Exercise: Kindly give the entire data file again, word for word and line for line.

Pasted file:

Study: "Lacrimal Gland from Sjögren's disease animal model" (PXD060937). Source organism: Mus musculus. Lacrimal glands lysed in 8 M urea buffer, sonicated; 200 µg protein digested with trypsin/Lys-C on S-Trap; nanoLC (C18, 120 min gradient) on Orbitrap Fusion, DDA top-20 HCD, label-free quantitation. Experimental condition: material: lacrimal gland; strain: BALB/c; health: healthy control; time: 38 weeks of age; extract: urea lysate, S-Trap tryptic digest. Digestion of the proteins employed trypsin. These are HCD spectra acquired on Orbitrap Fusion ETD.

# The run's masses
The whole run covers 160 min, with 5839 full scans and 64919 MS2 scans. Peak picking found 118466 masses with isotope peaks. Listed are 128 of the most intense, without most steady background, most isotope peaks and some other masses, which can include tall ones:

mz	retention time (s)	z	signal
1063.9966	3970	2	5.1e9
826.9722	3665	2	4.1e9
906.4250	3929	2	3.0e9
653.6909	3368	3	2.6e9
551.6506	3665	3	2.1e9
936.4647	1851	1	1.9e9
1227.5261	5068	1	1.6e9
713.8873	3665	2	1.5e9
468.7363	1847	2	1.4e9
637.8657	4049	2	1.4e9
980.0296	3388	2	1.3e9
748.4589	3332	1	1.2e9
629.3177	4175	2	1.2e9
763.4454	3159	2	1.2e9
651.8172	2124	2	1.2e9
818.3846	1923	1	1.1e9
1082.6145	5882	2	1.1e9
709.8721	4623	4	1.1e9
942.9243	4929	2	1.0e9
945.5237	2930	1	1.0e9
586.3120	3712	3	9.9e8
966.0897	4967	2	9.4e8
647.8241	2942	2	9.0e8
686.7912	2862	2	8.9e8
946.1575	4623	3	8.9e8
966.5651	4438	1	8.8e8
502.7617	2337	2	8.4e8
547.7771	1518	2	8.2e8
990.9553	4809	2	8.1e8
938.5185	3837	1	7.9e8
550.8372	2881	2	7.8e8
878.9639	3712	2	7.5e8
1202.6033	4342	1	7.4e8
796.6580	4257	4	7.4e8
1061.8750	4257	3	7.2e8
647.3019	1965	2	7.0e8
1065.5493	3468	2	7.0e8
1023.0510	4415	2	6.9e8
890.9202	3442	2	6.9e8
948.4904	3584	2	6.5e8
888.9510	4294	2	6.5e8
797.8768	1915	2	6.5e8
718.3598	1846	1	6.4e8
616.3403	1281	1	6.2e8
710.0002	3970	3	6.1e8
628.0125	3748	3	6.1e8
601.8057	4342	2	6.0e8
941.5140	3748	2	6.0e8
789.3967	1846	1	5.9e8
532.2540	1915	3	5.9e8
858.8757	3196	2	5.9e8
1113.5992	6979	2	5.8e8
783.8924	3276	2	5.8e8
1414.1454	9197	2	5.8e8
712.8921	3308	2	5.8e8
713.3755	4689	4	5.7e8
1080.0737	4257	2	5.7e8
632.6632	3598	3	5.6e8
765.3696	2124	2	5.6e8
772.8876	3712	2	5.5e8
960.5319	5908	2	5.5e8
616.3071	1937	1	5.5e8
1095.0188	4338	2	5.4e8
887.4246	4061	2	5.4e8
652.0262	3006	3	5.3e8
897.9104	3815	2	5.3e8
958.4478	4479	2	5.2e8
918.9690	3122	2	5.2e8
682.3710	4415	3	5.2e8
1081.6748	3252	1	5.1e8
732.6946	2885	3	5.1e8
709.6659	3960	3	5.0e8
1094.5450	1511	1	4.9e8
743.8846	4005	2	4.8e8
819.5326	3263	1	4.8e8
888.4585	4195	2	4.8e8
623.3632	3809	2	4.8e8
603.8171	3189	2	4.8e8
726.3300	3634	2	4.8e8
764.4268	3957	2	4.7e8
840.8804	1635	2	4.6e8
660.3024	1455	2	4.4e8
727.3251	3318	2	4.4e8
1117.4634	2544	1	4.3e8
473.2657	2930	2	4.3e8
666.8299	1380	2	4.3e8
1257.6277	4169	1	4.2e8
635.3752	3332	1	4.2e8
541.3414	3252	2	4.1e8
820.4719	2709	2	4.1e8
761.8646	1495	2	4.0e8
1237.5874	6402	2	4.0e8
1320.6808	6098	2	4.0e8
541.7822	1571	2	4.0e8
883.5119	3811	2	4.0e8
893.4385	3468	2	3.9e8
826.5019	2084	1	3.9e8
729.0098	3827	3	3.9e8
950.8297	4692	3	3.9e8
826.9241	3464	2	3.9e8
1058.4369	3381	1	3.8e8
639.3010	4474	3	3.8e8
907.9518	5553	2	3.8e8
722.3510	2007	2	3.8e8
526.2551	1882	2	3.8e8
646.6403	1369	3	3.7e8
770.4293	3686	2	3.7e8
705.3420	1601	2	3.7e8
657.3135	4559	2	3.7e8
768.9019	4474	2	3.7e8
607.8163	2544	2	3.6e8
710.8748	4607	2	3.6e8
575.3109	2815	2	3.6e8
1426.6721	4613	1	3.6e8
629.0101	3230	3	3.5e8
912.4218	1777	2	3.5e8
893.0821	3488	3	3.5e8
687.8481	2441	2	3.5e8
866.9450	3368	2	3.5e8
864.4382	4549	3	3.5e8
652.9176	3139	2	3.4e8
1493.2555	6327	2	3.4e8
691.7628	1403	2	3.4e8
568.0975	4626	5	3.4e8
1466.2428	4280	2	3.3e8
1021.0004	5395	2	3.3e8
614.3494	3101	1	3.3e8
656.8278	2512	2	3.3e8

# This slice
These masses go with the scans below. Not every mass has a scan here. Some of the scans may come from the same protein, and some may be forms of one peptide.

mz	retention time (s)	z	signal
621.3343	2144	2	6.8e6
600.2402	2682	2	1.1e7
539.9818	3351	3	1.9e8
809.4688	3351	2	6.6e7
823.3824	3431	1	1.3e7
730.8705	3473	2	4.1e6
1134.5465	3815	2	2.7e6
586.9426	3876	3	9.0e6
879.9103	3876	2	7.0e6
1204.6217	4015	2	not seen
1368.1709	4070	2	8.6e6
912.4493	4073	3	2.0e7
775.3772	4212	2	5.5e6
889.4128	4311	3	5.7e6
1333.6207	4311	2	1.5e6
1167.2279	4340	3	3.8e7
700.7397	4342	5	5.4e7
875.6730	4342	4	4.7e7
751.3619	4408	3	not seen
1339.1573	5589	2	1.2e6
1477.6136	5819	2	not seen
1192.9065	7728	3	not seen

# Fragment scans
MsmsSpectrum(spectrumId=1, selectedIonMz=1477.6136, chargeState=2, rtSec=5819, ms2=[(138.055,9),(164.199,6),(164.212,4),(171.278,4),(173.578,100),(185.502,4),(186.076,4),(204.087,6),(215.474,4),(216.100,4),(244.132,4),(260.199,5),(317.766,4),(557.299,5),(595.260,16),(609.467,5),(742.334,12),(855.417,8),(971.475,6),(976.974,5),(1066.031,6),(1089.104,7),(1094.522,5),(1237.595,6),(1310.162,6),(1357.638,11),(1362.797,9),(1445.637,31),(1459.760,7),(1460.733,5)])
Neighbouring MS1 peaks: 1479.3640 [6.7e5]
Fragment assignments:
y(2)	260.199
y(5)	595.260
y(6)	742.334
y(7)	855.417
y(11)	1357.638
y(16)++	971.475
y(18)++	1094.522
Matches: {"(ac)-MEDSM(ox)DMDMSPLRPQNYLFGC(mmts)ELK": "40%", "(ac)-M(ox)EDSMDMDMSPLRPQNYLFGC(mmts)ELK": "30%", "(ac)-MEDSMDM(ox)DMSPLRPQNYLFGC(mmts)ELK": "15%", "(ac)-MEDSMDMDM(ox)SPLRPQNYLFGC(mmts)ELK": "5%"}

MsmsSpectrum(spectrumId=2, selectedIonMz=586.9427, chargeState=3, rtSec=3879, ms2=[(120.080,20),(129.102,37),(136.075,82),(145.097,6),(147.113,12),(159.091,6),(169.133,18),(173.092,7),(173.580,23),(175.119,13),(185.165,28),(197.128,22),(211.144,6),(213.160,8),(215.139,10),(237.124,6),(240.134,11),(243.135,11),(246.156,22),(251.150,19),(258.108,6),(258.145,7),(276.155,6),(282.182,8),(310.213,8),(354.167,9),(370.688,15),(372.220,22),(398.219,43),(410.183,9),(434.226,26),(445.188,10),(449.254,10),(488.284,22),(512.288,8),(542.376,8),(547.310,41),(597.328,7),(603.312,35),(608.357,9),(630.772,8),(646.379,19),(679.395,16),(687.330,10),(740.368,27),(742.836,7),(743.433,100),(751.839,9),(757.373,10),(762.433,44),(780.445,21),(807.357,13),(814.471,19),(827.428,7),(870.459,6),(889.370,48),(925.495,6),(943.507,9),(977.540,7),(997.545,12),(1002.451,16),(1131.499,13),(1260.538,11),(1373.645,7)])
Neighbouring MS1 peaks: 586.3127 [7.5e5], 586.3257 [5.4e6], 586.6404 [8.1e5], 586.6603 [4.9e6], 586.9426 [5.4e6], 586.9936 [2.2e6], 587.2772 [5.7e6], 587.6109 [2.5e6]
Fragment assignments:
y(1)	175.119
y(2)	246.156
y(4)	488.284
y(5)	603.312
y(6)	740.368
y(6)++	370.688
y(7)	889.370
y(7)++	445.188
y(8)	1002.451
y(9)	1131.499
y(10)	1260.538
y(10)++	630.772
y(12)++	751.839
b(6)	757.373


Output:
Study: "Lacrimal Gland from Sjögren's disease animal model" (PXD060937). Source organism: Mus musculus. Lacrimal glands lysed in 8 M urea buffer, sonicated; 200 µg protein digested with trypsin/Lys-C on S-Trap; nanoLC (C18, 120 min gradient) on Orbitrap Fusion, DDA top-20 HCD, label-free quantitation. Experimental condition: material: lacrimal gland; strain: BALB/c; health: healthy control; time: 38 weeks of age; extract: urea lysate, S-Trap tryptic digest. Digestion of the proteins employed trypsin. These are HCD spectra acquired on Orbitrap Fusion ETD.

# The run's masses
The whole run covers 160 min, with 5839 full scans and 64919 MS2 scans. Peak picking found 118466 masses with isotope peaks. Listed are 128 of the most intense, without most steady background, most isotope peaks and some other masses, which can include tall ones:

mz	retention time (s)	z	signal
1063.9966	3970	2	5.1e9
826.9722	3665	2	4.1e9
906.4250	3929	2	3.0e9
653.6909	3368	3	2.6e9
551.6506	3665	3	2.1e9
936.4647	1851	1	1.9e9
1227.5261	5068	1	1.6e9
713.8873	3665	2	1.5e9
468.7363	1847	2	1.4e9
637.8657	4049	2	1.4e9
980.0296	3388	2	1.3e9
748.4589	3332	1	1.2e9
629.3177	4175	2	1.2e9
763.4454	3159	2	1.2e9
651.8172	2124	2	1.2e9
818.3846	1923	1	1.1e9
1082.6145	5882	2	1.1e9
709.8721	4623	4	1.1e9
942.9243	4929	2	1.0e9
945.5237	2930	1	1.0e9
586.3120	3712	3	9.9e8
966.0897	4967	2	9.4e8
647.8241	2942	2	9.0e8
686.7912	2862	2	8.9e8
946.1575	4623	3	8.9e8
966.5651	4438	1	8.8e8
502.7617	2337	2	8.4e8
547.7771	1518	2	8.2e8
990.9553	4809	2	8.1e8
938.5185	3837	1	7.9e8
550.8372	2881	2	7.8e8
878.9639	3712	2	7.5e8
1202.6033	4342	1	7.4e8
796.6580	4257	4	7.4e8
1061.8750	4257	3	7.2e8
647.3019	1965	2	7.0e8
1065.5493	3468	2	7.0e8
1023.0510	4415	2	6.9e8
890.9202	3442	2	6.9e8
948.4904	3584	2	6.5e8
888.9510	4294	2	6.5e8
797.8768	1915	2	6.5e8
718.3598	1846	1	6.4e8
616.3403	1281	1	6.2e8
710.0002	3970	3	6.1e8
628.0125	3748	3	6.1e8
601.8057	4342	2	6.0e8
941.5140	3748	2	6.0e8
789.3967	1846	1	5.9e8
532.2540	1915	3	5.9e8
858.8757	3196	2	5.9e8
1113.5992	6979	2	5.8e8
783.8924	3276	2	5.8e8
1414.1454	9197	2	5.8e8
712.8921	3308	2	5.8e8
713.3755	4689	4	5.7e8
1080.0737	4257	2	5.7e8
632.6632	3598	3	5.6e8
765.3696	2124	2	5.6e8
772.8876	3712	2	5.5e8
960.5319	5908	2	5.5e8
616.3071	1937	1	5.5e8
1095.0188	4338	2	5.4e8
887.4246	4061	2	5.4e8
652.0262	3006	3	5.3e8
897.9104	3815	2	5.3e8
958.4478	4479	2	5.2e8
918.9690	3122	2	5.2e8
682.3710	4415	3	5.2e8
1081.6748	3252	1	5.1e8
732.6946	2885	3	5.1e8
709.6659	3960	3	5.0e8
1094.5450	1511	1	4.9e8
743.8846	4005	2	4.8e8
819.5326	3263	1	4.8e8
888.4585	4195	2	4.8e8
623.3632	3809	2	4.8e8
603.8171	3189	2	4.8e8
726.3300	3634	2	4.8e8
764.4268	3957	2	4.7e8
840.8804	1635	2	4.6e8
660.3024	1455	2	4.4e8
727.3251	3318	2	4.4e8
1117.4634	2544	1	4.3e8
473.2657	2930	2	4.3e8
666.8299	1380	2	4.3e8
1257.6277	4169	1	4.2e8
635.3752	3332	1	4.2e8
541.3414	3252	2	4.1e8
820.4719	2709	2	4.1e8
761.8646	1495	2	4.0e8
1237.5874	6402	2	4.0e8
1320.6808	6098	2	4.0e8
541.7822	1571	2	4.0e8
883.5119	3811	2	4.0e8
893.4385	3468	2	3.9e8
826.5019	2084	1	3.9e8
729.0098	3827	3	3.9e8
950.8297	4692	3	3.9e8
826.9241	3464	2	3.9e8
1058.4369	3381	1	3.8e8
639.3010	4474	3	3.8e8
907.9518	5553	2	3.8e8
722.3510	2007	2	3.8e8
526.2551	1882	2	3.8e8
646.6403	1369	3	3.7e8
770.4293	3686	2	3.7e8
705.3420	1601	2	3.7e8
657.3135	4559	2	3.7e8
768.9019	4474	2	3.7e8
607.8163	2544	2	3.6e8
710.8748	4607	2	3.6e8
575.3109	2815	2	3.6e8
1426.6721	4613	1	3.6e8
629.0101	3230	3	3.5e8
912.4218	1777	2	3.5e8
893.0821	3488	3	3.5e8
687.8481	2441	2	3.5e8
866.9450	3368	2	3.5e8
864.4382	4549	3	3.5e8
652.9176	3139	2	3.4e8
1493.2555	6327	2	3.4e8
691.7628	1403	2	3.4e8
568.0975	4626	5	3.4e8
1466.2428	4280	2	3.3e8
1021.0004	5395	2	3.3e8
614.3494	3101	1	3.3e8
656.8278	2512	2	3.3e8

# This slice
These masses go with the scans below. Not every mass has a scan here. Some of the scans may come from the same protein, and some may be forms of one peptide.

mz	retention time (s)	z	signal
621.3343	2144	2	6.8e6
600.2402	2682	2	1.1e7
539.9818	3351	3	1.9e8
809.4688	3351	2	6.6e7
823.3824	3431	1	1.3e7
730.8705	3473	2	4.1e6
1134.5465	3815	2	2.7e6
586.9426	3876	3	9.0e6
879.9103	3876	2	7.0e6
1204.6217	4015	2	not seen
1368.1709	4070	2	8.6e6
912.4493	4073	3	2.0e7
775.3772	4212	2	5.5e6
889.4128	4311	3	5.7e6
1333.6207	4311	2	1.5e6
1167.2279	4340	3	3.8e7
700.7397	4342	5	5.4e7
875.6730	4342	4	4.7e7
751.3619	4408	3	not seen
1339.1573	5589	2	1.2e6
1477.6136	5819	2	not seen
1192.9065	7728	3	not seen

# Fragment scans
MsmsSpectrum(spectrumId=1, selectedIonMz=1477.6136, chargeState=2, rtSec=5819, ms2=[(138.055,9),(164.199,6),(164.212,4),(171.278,4),(173.578,100),(185.502,4),(186.076,4),(204.087,6),(215.474,4),(216.100,4),(244.132,4),(260.199,5),(317.766,4),(557.299,5),(595.260,16),(609.467,5),(742.334,12),(855.417,8),(971.475,6),(976.974,5),(1066.031,6),(1089.104,7),(1094.522,5),(1237.595,6),(1310.162,6),(1357.638,11),(1362.797,9),(1445.637,31),(1459.760,7),(1460.733,5)])
Neighbouring MS1 peaks: 1479.3640 [6.7e5]
Fragment assignments:
y(2)	260.199
y(5)	595.260
y(6)	742.334
y(7)	855.417
y(11)	1357.638
y(16)++	971.475
y(18)++	1094.522
Matches: {"(ac)-MEDSM(ox)DMDMSPLRPQNYLFGC(mmts)ELK": "40%", "(ac)-M(ox)EDSMDMDMSPLRPQNYLFGC(mmts)ELK": "30%", "(ac)-MEDSMDM(ox)DMSPLRPQNYLFGC(mmts)ELK": "15%", "(ac)-MEDSMDMDM(ox)SPLRPQNYLFGC(mmts)ELK": "5%"}

MsmsSpectrum(spectrumId=2, selectedIonMz=586.9427, chargeState=3, rtSec=3879, ms2=[(120.080,20),(129.102,37),(136.075,82),(145.097,6),(147.113,12),(159.091,6),(169.133,18),(173.092,7),(173.580,23),(175.119,13),(185.165,28),(197.128,22),(211.144,6),(213.160,8),(215.139,10),(237.124,6),(240.134,11),(243.135,11),(246.156,22),(251.150,19),(258.108,6),(258.145,7),(276.155,6),(282.182,8),(310.213,8),(354.167,9),(370.688,15),(372.220,22),(398.219,43),(410.183,9),(434.226,26),(445.188,10),(449.254,10),(488.284,22),(512.288,8),(542.376,8),(547.310,41),(597.328,7),(603.312,35),(608.357,9),(630.772,8),(646.379,19),(679.395,16),(687.330,10),(740.368,27),(742.836,7),(743.433,100),(751.839,9),(757.373,10),(762.433,44),(780.445,21),(807.357,13),(814.471,19),(827.428,7),(870.459,6),(889.370,48),(925.495,6),(943.507,9),(977.540,7),(997.545,12),(1002.451,16),(1131.499,13),(1260.538,11),(1373.645,7)])
Neighbouring MS1 peaks: 586.3127 [7.5e5], 586.3257 [5.4e6], 586.6404 [8.1e5], 586.6603 [4.9e6], 586.9426 [5.4e6], 586.9936 [2.2e6], 587.2772 [5.7e6], 587.6109 [2.5e6]
Fragment assignments:
y(1)	175.119
y(2)	246.156
y(4)	488.284
y(5)	603.312
y(6)	740.368
y(6)++	370.688
y(7)	889.370
y(7)++	445.188
y(8)	1002.451
y(9)	1131.499
y(10)	1260.538
y(10)++	630.772
y(12)++	751.839
b(6)	757.373